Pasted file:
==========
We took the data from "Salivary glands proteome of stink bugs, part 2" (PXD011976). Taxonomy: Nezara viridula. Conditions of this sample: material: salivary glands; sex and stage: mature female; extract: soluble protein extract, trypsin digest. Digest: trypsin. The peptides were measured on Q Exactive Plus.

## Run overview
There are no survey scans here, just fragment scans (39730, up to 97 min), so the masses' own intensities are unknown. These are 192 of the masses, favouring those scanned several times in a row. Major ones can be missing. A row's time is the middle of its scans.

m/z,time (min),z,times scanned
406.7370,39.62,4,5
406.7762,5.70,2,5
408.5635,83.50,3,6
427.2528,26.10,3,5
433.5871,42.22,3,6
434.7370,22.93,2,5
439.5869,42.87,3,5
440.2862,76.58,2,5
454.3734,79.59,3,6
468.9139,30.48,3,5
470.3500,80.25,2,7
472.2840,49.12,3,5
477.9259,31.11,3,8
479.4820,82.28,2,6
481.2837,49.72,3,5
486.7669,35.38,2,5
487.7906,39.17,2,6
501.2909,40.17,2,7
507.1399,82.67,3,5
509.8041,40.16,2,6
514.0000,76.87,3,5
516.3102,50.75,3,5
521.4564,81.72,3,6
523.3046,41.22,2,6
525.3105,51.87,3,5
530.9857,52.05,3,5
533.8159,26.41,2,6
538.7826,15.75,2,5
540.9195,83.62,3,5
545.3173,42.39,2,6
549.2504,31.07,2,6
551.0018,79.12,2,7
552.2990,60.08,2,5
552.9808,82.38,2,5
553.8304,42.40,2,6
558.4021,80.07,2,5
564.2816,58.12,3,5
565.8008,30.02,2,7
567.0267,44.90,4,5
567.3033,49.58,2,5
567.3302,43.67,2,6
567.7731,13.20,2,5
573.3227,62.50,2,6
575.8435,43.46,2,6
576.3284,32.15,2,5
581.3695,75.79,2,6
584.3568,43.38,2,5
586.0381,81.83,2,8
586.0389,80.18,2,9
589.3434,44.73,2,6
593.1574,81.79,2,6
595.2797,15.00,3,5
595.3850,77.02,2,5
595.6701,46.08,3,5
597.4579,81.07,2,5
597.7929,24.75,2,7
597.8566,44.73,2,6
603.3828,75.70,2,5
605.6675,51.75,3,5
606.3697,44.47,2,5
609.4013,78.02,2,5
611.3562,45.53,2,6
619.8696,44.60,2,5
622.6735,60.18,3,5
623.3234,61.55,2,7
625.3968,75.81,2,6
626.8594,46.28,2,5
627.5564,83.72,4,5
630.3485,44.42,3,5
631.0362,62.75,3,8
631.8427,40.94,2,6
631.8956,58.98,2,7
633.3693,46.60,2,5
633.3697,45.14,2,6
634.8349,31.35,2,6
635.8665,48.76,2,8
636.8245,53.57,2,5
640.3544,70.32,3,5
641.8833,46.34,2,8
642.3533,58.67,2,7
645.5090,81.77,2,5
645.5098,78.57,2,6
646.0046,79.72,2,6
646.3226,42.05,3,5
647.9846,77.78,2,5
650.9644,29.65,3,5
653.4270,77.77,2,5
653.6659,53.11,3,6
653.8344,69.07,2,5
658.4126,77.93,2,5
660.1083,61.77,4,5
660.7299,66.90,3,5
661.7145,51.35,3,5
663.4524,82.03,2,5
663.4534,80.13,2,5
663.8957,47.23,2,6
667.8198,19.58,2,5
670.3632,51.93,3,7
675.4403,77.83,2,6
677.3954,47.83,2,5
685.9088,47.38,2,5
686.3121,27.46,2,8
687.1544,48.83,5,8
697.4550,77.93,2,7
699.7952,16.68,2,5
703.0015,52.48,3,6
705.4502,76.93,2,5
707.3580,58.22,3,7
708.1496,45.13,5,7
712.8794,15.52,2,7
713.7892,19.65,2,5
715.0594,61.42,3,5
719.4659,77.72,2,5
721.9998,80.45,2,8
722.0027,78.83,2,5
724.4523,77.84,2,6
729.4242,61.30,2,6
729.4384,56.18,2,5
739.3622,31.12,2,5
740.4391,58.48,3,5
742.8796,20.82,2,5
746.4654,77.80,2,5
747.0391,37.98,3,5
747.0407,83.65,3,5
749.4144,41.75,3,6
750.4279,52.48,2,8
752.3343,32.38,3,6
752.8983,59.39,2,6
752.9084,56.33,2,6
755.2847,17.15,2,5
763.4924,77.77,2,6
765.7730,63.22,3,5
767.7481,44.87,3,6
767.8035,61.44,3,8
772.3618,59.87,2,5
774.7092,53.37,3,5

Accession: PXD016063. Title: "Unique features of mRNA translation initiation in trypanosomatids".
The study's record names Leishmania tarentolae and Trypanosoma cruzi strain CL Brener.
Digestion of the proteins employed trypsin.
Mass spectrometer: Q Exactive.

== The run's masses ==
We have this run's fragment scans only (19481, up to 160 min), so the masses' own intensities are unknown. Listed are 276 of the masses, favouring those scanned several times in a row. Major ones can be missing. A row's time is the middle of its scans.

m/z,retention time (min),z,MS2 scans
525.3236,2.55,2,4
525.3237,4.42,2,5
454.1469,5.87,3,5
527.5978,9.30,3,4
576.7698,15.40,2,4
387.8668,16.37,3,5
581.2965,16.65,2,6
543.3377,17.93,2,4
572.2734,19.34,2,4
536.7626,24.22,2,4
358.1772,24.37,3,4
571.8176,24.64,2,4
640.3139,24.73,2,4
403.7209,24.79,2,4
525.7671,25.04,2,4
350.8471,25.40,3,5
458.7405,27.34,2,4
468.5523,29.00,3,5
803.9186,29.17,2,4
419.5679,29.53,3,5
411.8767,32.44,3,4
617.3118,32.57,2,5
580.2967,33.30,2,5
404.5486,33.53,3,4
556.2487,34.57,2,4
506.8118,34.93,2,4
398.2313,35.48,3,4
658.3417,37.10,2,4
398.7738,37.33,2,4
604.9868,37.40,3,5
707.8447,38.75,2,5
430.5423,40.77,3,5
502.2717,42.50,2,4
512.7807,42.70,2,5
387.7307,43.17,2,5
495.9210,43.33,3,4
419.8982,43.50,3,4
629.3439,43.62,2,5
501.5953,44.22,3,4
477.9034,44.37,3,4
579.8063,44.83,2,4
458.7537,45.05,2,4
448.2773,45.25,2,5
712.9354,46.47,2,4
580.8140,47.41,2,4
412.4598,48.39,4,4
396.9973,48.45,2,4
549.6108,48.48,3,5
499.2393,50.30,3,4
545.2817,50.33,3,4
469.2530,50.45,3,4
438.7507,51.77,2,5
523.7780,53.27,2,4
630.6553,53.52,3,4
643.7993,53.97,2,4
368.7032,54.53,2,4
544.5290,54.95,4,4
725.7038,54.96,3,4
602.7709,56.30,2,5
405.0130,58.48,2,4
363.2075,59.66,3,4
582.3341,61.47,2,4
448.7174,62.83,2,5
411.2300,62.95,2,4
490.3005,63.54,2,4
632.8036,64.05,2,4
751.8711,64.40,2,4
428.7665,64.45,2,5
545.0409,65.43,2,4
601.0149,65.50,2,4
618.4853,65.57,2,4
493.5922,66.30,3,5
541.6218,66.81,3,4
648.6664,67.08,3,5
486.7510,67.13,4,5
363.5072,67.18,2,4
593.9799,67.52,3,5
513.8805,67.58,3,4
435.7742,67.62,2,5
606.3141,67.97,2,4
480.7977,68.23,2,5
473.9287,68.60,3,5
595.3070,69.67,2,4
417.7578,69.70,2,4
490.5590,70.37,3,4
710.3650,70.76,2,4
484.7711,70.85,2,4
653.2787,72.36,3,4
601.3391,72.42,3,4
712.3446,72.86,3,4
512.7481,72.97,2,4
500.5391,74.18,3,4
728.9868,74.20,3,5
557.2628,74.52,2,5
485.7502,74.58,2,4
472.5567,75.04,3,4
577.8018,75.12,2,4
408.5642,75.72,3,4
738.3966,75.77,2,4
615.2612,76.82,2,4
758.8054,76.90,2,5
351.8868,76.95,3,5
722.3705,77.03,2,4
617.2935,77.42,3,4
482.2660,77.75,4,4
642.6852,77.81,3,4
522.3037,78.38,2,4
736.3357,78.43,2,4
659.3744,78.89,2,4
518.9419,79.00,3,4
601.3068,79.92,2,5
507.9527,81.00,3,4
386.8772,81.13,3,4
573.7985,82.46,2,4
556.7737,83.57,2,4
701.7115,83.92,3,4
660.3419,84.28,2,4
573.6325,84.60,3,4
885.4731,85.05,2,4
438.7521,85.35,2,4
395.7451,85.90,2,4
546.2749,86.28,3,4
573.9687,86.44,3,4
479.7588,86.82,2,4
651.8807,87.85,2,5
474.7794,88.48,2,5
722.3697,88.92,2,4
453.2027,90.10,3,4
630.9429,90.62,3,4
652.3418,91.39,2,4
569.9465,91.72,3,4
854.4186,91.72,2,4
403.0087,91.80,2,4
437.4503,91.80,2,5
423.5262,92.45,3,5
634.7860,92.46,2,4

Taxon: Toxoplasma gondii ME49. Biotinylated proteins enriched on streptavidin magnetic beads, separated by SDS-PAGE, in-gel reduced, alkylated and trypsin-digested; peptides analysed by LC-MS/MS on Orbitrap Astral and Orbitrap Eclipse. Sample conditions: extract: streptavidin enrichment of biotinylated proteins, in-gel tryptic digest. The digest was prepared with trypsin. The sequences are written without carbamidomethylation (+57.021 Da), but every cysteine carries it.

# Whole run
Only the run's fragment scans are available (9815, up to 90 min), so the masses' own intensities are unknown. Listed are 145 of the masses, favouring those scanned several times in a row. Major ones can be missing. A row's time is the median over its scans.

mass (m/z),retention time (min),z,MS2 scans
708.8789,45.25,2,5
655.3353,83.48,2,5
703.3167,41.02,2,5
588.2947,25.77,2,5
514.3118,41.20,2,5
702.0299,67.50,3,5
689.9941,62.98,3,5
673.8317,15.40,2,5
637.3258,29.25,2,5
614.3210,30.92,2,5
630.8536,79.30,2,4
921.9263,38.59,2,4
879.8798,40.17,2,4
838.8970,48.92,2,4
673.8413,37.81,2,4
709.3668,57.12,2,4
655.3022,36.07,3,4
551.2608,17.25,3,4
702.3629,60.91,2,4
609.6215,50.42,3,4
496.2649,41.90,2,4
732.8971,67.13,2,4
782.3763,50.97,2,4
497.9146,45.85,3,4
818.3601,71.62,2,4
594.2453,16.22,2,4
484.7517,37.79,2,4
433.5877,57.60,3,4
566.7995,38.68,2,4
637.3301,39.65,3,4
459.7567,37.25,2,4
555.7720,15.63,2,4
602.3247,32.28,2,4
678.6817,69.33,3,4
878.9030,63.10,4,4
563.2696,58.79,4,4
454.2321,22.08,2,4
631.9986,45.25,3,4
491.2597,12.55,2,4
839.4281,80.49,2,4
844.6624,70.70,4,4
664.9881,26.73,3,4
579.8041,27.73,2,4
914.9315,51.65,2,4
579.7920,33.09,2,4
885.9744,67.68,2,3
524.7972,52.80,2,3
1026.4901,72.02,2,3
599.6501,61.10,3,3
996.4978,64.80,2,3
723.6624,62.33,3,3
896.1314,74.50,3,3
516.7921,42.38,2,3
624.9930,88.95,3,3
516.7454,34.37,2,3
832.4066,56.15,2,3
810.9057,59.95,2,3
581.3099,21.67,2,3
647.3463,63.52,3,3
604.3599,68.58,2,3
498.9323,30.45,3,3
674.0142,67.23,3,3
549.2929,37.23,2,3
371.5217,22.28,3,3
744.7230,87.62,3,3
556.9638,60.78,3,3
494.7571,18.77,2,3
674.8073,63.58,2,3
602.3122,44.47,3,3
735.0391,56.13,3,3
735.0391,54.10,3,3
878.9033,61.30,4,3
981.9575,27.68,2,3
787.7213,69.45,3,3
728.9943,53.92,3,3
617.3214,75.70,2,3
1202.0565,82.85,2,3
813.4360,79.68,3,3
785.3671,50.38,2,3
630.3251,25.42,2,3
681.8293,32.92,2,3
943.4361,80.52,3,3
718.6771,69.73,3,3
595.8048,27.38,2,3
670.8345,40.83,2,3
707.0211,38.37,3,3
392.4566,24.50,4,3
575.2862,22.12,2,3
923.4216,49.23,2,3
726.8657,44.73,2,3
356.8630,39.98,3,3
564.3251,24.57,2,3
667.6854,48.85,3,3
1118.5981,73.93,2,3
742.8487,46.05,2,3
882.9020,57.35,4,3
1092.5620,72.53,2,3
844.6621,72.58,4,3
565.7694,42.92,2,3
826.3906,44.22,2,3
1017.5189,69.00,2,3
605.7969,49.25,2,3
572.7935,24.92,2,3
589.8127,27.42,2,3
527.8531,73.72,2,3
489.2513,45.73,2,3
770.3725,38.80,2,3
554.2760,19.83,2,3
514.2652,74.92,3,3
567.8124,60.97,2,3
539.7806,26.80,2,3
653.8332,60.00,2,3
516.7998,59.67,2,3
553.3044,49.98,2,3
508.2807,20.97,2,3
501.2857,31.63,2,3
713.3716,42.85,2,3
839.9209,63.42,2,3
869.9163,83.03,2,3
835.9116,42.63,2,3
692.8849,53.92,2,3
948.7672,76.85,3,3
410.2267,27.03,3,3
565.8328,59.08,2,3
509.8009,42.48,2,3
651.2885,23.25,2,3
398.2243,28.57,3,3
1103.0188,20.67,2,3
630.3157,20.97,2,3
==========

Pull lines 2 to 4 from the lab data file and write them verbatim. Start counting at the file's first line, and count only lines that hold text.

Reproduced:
## Run overview
There are no survey scans here, just fragment scans (39730, up to 97 min), so the masses' own intensities are unknown. These are 192 of the masses, favouring those scanned several times in a row. Major ones can be missing. A row's time is the middle of its scans.

m/z,time (min),z,times scanned